On July 1st, 2014, a newly formed group “Connect New York Coalition” filed a petition with the NY State Public Service Commission to investigate the telecommunications companies in New York State – including Verizon. Read the Petition, Coalition members.
Consisting of AARP, Consumer Union, Communications Workers of America, Common Cause, among others, the Petition is based, in part on the PULP-New Networks report (the basis of this series) and New Networks previous report.
This investigation requests include
- Did the affiliate companies place expenses into the state-based utility that caused losses.
- Were wired construction budgets diverted to fund wireless instead of properly upgrading and maintaining the state infrastructure.
What the FCC Must Do:
- Start an investigation into the flows of money between the state-based utility (and Title II), and the affiliate companies.
- Examine the market and economic harms by the vertical integration of Verizon’s products and services and the controls of the wire.
- A specific investigation needs to be done of the wireless and wired-businesses relationships.
- Do a specific investigation of the ‘special access’ revenues, expenses, the use of the Title II classification, and the ties to the state utility networks.
Step 4: The FCC Needs To Get Serious About Data and Analysis—Finally.
The companies hide most of this behavior because the regulators stopped collecting data.
- Verizon stopped publishing the SEC-filed state-based financials in 2010. Moreover, AT&T hasn’t filed separate SEC reports for at least a decade.
- The FCC abolished the data collection in 2007 of the “Statistics of Common Carriers” and the FCC has never collected the ‘black hole’ revenues that appeared in the SEC filed reports for any state, much less Verizon New York.
- The New York PSC reinstated the filing of annual report financials in 2009 but no other state commission, that we could find, has anything resembling this level of detail.
And even the New York PSC data is still missing basic data. A simple example — we do not know the actual number of “total lines in service” by Verizon New York or the affiliates, nor how many are copper or fiber.
The FCC needs to:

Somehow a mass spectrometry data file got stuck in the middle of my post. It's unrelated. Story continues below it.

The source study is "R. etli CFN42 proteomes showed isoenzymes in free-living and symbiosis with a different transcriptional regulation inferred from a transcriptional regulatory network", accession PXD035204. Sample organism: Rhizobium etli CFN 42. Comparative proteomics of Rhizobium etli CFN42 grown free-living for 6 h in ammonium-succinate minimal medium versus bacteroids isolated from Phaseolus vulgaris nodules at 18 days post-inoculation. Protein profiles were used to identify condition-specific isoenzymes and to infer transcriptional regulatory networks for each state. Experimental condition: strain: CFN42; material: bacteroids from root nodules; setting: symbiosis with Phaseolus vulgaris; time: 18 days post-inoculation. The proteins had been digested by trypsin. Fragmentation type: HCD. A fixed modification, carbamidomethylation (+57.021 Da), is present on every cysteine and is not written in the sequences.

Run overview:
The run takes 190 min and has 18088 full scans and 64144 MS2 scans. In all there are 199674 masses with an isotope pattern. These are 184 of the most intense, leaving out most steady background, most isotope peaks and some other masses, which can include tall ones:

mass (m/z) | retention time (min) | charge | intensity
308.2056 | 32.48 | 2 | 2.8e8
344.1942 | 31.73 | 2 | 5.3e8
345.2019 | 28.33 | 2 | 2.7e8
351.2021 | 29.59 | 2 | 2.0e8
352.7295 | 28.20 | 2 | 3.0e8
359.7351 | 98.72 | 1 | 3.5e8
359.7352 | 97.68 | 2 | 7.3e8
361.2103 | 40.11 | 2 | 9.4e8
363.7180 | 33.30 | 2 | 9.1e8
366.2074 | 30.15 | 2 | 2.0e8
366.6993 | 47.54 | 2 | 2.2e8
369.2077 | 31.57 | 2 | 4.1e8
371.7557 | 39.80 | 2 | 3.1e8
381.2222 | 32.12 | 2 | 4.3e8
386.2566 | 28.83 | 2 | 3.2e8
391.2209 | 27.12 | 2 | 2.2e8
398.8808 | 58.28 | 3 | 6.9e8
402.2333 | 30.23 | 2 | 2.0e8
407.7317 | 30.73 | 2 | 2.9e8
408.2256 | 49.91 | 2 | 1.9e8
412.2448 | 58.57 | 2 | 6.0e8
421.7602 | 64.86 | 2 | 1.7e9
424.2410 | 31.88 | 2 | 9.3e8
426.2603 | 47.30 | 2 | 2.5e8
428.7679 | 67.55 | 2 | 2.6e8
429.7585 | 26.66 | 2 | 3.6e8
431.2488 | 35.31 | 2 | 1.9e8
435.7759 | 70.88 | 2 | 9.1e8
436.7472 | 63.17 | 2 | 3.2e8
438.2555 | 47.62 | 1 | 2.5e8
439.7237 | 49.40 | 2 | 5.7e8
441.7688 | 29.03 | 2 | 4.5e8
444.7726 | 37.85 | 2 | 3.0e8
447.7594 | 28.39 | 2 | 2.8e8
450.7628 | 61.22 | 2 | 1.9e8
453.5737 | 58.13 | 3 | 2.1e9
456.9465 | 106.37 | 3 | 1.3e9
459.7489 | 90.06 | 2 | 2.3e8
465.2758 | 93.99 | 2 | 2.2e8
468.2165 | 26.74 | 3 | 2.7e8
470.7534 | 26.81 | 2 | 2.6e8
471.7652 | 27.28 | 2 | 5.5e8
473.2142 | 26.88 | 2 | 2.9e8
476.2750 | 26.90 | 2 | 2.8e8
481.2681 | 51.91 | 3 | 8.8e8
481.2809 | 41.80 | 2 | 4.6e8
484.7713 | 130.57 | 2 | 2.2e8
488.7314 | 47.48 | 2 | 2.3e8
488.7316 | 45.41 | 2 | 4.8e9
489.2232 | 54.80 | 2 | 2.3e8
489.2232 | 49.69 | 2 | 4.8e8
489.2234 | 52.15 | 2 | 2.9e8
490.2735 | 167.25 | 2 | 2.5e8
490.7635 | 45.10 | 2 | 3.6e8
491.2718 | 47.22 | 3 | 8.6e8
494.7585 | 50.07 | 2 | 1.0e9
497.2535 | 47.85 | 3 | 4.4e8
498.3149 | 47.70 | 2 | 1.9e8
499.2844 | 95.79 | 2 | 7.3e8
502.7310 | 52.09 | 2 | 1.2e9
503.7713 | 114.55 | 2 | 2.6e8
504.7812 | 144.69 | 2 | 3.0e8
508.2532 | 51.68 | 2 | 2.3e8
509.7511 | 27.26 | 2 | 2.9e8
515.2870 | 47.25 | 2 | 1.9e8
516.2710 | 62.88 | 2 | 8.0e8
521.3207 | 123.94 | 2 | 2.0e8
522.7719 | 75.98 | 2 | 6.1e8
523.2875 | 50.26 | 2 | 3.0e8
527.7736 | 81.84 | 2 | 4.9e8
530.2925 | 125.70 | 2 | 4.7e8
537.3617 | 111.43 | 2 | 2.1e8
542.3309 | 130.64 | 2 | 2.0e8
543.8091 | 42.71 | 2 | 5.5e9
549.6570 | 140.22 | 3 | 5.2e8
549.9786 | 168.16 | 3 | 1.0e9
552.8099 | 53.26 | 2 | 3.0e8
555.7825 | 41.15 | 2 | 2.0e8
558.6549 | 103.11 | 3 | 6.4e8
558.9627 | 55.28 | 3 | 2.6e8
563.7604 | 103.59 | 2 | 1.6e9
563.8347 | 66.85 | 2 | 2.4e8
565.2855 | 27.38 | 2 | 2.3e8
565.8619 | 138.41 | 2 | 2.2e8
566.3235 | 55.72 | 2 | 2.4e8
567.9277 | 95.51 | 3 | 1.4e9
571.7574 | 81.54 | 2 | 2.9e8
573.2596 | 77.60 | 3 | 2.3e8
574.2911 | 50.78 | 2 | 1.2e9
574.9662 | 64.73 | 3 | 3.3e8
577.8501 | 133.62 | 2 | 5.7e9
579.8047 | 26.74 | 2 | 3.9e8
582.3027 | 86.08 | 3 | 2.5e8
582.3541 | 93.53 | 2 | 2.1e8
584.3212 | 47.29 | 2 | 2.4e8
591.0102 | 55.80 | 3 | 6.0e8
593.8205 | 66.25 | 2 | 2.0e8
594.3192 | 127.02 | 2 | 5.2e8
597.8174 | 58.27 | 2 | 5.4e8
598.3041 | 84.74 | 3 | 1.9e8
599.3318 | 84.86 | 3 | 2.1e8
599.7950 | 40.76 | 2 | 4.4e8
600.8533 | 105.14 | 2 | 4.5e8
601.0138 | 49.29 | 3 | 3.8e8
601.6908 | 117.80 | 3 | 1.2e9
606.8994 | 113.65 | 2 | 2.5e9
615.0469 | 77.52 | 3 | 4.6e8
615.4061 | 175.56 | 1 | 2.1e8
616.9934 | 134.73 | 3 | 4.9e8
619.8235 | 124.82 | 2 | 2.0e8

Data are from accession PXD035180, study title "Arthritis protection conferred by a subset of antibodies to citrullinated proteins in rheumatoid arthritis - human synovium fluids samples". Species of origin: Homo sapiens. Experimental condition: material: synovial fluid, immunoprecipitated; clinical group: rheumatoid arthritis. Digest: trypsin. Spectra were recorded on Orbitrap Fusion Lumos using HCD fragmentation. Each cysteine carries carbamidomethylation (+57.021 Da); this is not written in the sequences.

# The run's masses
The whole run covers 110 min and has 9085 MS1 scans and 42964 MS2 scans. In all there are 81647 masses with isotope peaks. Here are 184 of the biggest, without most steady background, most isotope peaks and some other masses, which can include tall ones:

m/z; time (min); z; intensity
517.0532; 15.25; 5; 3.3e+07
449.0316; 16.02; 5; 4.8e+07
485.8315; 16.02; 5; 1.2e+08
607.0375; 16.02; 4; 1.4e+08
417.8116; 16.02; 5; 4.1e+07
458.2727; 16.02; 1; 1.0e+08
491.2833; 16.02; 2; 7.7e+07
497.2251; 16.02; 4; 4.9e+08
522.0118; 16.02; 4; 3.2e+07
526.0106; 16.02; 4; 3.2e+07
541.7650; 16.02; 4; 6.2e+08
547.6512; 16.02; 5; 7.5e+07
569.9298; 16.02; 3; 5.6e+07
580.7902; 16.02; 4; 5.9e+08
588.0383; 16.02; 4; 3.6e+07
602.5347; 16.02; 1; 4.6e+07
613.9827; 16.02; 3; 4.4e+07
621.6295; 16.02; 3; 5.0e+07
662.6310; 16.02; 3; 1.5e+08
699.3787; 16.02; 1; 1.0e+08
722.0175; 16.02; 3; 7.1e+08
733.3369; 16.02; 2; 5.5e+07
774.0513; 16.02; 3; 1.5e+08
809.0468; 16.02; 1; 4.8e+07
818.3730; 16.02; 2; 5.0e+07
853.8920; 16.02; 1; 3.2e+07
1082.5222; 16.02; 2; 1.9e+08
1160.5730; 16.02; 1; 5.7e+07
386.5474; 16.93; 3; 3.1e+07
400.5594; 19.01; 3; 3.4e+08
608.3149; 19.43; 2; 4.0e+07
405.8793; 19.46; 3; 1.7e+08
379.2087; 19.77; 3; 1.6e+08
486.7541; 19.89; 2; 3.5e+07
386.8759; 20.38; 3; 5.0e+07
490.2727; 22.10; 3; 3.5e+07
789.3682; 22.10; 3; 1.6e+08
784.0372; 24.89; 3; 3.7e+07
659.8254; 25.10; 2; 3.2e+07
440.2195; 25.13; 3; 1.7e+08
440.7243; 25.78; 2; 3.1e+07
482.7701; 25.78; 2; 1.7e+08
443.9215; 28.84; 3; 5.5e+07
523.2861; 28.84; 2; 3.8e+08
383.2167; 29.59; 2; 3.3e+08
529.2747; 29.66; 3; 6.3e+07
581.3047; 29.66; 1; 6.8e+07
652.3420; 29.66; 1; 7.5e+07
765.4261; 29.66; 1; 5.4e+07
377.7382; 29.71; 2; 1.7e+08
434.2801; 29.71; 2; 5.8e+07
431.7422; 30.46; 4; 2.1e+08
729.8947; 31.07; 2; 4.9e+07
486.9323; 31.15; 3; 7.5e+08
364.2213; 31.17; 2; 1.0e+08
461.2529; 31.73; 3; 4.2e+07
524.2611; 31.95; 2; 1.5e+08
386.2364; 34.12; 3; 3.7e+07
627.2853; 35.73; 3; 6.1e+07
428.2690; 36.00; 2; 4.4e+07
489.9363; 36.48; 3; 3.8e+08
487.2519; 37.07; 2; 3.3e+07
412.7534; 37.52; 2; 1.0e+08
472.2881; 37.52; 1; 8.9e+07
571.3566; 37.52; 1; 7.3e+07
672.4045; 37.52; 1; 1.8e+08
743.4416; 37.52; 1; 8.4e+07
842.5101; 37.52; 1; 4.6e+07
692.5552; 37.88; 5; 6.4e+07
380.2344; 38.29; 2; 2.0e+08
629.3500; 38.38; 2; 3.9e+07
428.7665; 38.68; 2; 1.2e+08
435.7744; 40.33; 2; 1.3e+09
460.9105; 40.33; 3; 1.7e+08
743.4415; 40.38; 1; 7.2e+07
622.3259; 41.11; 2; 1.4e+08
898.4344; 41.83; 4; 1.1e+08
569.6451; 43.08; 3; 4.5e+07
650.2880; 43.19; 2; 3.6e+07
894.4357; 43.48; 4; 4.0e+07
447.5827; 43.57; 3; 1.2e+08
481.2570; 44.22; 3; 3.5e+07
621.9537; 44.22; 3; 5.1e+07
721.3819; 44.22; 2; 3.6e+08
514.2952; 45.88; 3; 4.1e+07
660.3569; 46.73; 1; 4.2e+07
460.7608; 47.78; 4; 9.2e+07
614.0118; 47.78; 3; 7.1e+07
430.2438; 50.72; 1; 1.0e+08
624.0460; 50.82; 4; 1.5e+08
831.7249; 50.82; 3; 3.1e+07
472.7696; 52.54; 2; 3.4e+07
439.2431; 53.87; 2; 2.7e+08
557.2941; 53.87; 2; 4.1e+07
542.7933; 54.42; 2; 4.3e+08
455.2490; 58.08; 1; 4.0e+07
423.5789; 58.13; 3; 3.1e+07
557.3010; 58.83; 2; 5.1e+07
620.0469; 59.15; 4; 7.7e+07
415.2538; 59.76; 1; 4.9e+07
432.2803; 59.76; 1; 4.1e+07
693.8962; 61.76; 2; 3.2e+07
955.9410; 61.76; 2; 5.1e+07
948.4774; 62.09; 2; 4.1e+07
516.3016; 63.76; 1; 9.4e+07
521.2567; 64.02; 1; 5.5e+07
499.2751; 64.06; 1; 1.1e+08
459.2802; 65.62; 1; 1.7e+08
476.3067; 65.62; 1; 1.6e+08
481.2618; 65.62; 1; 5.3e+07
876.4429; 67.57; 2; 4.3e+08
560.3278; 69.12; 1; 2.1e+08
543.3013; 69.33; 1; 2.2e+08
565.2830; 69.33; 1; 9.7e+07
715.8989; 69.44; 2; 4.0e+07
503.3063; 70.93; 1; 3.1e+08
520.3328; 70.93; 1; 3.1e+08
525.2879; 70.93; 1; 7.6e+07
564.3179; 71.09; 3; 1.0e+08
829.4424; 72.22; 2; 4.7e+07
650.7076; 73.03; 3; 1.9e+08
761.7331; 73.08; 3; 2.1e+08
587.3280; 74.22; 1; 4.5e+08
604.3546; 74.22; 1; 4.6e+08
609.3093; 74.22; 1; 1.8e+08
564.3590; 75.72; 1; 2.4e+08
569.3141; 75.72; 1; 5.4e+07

- Re-establish data collection that includes the information supplied by the FCC’s ARMIS and Statistics of Common Carriers.
- Examine the separate subsidiary rules and data collection, that have been ‘forbeared’, and re-establish them with enforcement capabilities.
STEP 5: FIX Communications: Open the Networks, Separate the affiliates, and Move Towards Open, Universal Fiber Utilities.
After all the data is collected, so that the FCC and states have a clear picture of the last decade of business practices by the incumbent phone companies and their affiliates, we believe that the only logical steps are:
- Open the networks to all forms of competition.
- Re-establish the wholesale use of the networks by competitors.
- Separate the affiliates from the controls of the wires.
- Make the affiliates pay market prices.
- Return the customer-funded assets to the state-based utility.
- Separate the wireless company from the wired company.
The Economics of Title II:
If the affiliate companies paid their fair share, stopped dumping affiliate expenses into the state utility, and returned the customer-funded assets, such as special access, the state utilities could deploy fiber optics to all homes and premises.
Today, the construction budgets were diverted to not build out the networks, to build out the wireless business, and the affiliate excess caused a large part of the losses.
While Verizon will claim all of this is a ‘takings’, it is — a takings from customers who have become defacto investors in the creation and expanse of the affiliate businesses.
FiOS is based on Title II, and is common carriage and was funded via rate increases based on ‘massive deployment of fiber optics’. If Customers paid for it, and it is Title II, they are entitled to upgrades—everywhere in the franchise area.
Cities and States must also start this process as it is clear that there has been regulatory neglect to the point of severe harms. (To be continued.
- Getting Cities and States Wired
- Getting Rural Areas Wired